London’s underground railways date back to 1863 (being cut and cover construction) and the first tunnelled deep tube line, the City and South London Railway (CSLR), opened in 1890. This line ran between Stockwell and its city terminus (and railway company headquarters) in King William Street, which was the first Underground station to close in 1900, only 10 years after opening.
The line was built by James Henry Greathead, who had earlier built the Tower Subway using a modified design of Brunel’s tunnelling shield (used on the Thames foot tunnel from Wapping to Rotherhithe). The Tower Subway was a narrow-gauge railway, hauled using a cable system developed for San Francisco’s trams powered by stationary steam engines. Financially, it was a disaster, going bankrupt in less than a year. But its engineering was sound.
Greathead selected the same cable system for the CSLR, which permitted him to follow a tortuous route following the lines of streets on the surface to avoid paying fees to property owners above the line.
The above map, from Greathead’s paper to the Proceedings of the Institution of Civil Engineers1, shows the line leaving King William Street (on the left) with two parallel tunnels, take a sharp turn (a 140 ft radius curve) and then the two tunnels align one above the other to stay within the limited width of Old Swan Street. They then dip down under Old Swan Pier (a gradient of 1 in 130) and traverse the Thames parallel again.
The tunnels were only 10ft 2in in diameter; somewhat smaller than that presently used on the deep tube network, being around 12 ft in diameter. Unfortunately, the cable contractor went out of business halfway through the construction of the line, so the forward-thinking board of the CSLR opted to use (what was then experimental) electric traction using small wheelbase locomotives.
Despite this setback, the line opened only four years after construction started, and by 1895 King William Street was being used by 15,000 passengers a day. However, there were problems associated with electric traction and the tortuous route. The Board of Trade had imposed a severe speed restriction on the curve leading into the station which was inconsistent with its approach up the steep gradient from under the river. So, drivers would descend under the river from the south side as fast as possible in the hope of having sufficient momentum to ascend the northern gradient and thence into the terminus. Often, they failed, and the train would roll backwards under the river for them to have another go, or to seek assistance from a ‘banker’ locomotive.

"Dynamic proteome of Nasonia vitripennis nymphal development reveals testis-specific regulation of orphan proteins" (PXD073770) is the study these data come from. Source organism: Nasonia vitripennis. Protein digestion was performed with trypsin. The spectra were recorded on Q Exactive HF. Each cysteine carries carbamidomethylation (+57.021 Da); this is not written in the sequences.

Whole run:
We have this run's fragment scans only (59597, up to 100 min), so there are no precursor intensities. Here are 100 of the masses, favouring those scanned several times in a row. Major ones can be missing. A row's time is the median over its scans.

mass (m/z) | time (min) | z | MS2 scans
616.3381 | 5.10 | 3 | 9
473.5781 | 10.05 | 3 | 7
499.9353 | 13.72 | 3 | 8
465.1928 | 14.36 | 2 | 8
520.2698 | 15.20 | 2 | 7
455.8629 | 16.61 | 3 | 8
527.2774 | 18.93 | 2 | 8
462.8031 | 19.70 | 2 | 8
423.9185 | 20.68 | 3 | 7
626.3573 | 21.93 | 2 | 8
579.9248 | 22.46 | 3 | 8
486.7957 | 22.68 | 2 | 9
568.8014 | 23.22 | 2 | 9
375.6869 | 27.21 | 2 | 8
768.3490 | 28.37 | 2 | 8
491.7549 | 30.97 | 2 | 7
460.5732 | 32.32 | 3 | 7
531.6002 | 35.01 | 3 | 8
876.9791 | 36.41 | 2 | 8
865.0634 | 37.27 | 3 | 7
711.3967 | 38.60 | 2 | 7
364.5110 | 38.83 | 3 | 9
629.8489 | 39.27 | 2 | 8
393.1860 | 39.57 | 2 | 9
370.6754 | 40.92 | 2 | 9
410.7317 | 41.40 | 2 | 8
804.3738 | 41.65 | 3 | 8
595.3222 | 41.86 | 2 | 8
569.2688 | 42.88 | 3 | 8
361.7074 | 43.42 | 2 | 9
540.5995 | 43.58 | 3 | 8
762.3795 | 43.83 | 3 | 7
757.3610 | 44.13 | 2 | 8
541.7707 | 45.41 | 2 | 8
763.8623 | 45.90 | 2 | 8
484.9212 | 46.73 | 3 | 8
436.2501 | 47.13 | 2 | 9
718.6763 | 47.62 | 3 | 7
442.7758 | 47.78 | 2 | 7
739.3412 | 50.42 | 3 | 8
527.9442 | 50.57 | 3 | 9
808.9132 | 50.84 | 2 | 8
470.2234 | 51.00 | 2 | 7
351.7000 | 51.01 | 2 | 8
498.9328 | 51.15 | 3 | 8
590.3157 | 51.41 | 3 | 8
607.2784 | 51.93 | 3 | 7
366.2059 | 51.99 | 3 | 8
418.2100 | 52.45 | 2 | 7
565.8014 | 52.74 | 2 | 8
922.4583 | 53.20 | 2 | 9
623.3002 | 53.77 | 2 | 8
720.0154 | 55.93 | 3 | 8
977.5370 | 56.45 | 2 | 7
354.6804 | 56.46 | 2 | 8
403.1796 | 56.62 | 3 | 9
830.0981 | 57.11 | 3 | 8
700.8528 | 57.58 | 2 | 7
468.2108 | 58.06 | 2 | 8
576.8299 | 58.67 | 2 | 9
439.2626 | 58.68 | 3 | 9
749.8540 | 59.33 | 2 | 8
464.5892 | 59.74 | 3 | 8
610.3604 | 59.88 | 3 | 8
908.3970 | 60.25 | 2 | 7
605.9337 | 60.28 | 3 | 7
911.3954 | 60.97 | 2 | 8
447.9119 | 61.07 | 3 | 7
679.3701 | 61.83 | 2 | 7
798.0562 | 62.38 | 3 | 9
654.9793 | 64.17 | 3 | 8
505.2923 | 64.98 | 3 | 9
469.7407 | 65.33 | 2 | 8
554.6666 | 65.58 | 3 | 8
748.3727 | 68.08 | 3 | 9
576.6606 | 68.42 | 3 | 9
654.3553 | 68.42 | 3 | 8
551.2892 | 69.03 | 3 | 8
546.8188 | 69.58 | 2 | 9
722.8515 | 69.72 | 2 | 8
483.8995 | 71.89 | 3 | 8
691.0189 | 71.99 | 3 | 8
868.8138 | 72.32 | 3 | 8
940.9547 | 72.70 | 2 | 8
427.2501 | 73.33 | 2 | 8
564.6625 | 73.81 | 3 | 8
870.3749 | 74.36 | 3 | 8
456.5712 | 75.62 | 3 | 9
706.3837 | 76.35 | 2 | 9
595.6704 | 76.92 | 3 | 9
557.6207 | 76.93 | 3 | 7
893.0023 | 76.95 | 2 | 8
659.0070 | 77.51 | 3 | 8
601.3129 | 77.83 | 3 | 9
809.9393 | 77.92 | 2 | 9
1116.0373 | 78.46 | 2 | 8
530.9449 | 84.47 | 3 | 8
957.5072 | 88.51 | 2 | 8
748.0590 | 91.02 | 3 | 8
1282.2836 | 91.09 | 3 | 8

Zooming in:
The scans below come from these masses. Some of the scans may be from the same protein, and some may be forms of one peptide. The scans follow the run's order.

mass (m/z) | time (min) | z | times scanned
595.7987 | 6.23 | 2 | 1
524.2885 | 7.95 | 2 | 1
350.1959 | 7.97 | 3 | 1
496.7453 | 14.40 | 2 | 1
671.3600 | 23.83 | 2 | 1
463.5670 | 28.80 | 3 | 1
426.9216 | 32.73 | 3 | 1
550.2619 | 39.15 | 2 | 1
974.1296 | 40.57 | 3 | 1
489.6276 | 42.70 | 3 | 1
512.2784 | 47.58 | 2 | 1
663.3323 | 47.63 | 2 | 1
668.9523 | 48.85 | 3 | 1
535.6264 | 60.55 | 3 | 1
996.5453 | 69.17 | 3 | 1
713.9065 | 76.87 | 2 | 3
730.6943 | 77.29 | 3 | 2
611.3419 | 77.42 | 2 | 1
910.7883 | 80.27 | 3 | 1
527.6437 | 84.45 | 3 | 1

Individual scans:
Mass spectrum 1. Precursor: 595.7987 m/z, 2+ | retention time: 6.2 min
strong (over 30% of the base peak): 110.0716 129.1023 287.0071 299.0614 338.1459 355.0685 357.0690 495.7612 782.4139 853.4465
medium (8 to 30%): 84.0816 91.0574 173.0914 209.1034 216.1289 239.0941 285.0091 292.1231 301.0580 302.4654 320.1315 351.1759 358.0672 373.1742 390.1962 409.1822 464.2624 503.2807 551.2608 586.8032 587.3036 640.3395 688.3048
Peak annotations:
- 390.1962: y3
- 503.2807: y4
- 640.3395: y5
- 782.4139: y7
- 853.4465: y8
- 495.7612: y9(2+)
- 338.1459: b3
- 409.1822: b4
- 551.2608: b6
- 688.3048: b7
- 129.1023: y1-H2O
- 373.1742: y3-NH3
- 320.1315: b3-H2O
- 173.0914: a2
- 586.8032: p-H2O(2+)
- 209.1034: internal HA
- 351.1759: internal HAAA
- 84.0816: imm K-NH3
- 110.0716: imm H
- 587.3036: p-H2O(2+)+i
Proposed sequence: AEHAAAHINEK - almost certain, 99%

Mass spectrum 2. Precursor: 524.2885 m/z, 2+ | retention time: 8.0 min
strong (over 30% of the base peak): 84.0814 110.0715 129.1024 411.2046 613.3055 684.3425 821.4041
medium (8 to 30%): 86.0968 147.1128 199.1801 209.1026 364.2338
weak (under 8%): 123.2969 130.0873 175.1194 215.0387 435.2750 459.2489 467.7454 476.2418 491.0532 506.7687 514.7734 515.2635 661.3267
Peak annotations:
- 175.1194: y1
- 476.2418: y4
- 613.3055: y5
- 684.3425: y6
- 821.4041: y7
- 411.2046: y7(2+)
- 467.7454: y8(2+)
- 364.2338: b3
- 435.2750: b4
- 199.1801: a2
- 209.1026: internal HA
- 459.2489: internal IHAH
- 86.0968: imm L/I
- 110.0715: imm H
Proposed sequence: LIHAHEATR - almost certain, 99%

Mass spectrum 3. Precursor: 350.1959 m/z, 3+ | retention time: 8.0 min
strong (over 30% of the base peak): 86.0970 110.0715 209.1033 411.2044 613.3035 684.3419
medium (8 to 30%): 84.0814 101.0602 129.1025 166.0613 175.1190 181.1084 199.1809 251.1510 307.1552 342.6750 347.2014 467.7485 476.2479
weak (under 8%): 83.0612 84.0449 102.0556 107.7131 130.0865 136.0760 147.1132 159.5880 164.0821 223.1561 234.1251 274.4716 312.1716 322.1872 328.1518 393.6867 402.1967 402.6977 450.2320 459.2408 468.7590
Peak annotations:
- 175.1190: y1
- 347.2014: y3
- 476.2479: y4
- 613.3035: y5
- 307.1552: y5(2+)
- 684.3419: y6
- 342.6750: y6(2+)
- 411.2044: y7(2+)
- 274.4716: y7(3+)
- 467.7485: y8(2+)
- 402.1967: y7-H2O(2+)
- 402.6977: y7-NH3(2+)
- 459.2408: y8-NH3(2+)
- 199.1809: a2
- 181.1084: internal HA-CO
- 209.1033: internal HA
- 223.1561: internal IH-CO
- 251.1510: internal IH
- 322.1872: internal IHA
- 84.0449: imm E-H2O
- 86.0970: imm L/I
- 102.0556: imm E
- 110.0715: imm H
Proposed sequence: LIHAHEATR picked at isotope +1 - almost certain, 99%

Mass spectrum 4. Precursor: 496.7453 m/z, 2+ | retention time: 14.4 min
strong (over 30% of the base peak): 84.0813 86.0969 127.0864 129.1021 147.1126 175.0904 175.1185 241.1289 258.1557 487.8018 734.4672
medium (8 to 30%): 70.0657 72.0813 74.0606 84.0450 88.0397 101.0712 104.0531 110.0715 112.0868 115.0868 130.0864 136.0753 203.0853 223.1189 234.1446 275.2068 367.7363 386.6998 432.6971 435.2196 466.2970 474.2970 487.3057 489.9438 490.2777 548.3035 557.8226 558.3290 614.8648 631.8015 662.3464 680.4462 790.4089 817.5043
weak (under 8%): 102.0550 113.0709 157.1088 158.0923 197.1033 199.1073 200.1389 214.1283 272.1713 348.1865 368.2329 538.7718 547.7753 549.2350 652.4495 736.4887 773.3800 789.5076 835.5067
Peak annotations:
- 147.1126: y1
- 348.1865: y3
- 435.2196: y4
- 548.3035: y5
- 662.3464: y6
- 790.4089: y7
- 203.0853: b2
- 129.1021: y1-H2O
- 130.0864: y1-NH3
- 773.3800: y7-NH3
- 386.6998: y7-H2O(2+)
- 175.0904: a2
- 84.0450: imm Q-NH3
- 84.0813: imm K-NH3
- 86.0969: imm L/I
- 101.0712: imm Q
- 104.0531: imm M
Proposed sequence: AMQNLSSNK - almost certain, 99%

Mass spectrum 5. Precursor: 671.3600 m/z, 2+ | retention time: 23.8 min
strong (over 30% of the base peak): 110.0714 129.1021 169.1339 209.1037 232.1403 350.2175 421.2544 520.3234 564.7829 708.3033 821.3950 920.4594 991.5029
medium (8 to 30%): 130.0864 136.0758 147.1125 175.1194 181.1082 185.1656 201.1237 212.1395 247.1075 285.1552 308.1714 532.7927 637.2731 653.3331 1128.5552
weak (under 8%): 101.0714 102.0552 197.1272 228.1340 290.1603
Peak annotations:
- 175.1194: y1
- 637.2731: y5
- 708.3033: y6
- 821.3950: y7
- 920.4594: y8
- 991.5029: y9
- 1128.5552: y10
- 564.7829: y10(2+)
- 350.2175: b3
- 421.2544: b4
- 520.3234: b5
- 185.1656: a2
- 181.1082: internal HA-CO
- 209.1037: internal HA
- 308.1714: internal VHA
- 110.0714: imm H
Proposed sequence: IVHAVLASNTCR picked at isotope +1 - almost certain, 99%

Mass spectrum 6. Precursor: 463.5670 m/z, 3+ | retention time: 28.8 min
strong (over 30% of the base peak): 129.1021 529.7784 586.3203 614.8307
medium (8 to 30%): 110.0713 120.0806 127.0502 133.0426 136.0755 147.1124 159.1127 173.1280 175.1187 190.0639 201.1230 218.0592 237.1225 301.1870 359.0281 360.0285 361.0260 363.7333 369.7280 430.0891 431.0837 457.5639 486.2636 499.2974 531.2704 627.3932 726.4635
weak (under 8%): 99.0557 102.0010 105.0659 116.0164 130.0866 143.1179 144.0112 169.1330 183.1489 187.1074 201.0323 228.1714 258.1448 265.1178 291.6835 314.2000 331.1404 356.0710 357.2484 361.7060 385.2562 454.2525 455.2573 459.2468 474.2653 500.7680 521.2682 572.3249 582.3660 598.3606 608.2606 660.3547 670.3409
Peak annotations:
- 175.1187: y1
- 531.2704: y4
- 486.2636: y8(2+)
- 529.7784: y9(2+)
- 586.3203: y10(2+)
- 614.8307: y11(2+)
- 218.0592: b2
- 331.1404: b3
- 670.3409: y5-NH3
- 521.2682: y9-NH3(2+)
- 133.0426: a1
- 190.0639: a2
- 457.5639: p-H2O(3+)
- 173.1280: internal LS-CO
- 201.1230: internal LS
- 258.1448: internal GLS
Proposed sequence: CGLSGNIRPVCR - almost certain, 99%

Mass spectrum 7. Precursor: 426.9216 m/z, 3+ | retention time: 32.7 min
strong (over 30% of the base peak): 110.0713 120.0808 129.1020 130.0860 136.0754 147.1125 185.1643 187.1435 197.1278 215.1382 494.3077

In 1900, the line was extended to Moorgate using new, larger diameter tunnels and a better alignment that replaced King William Street Station with a new one – Monument. The line formed the basis of the present Bank branch of the Northern line – being extended to Angel in 1901 and Euston in 1907.
Greathead’s statue stands outside the Royal Exchange, at Bank. The original tunnels still exist, and the access can be seen above the Northern line platforms at London Bridge. After closure, King William Street station and its tunnels provided extensive air-raid accommodation during the Second World War.
Since King William Street, a further 20 stations have closed, 13 have been re-sited or re-named and a significant number of street-level buildings are no longer in use. All casualties of economics.
Dr David Johnson FREng
Past Master, the Worshipful Company of Engineers
(based on his talk to the Worshipful Company of Engineers on 15th September 2020)
1.Greathead, J.H. (1895) The City and South London Railway; with some Remarks upon Subaqueous Tunnelling by Shield and Compressed Air Min Proc ICE Vol 123: 1895-96:Part 1, pp 39-73.
Image Credit: from Plate I of Greathead, J.H. (1895) (op. cit.) by kind permission of the Archivist, The Institution of Civil Engineers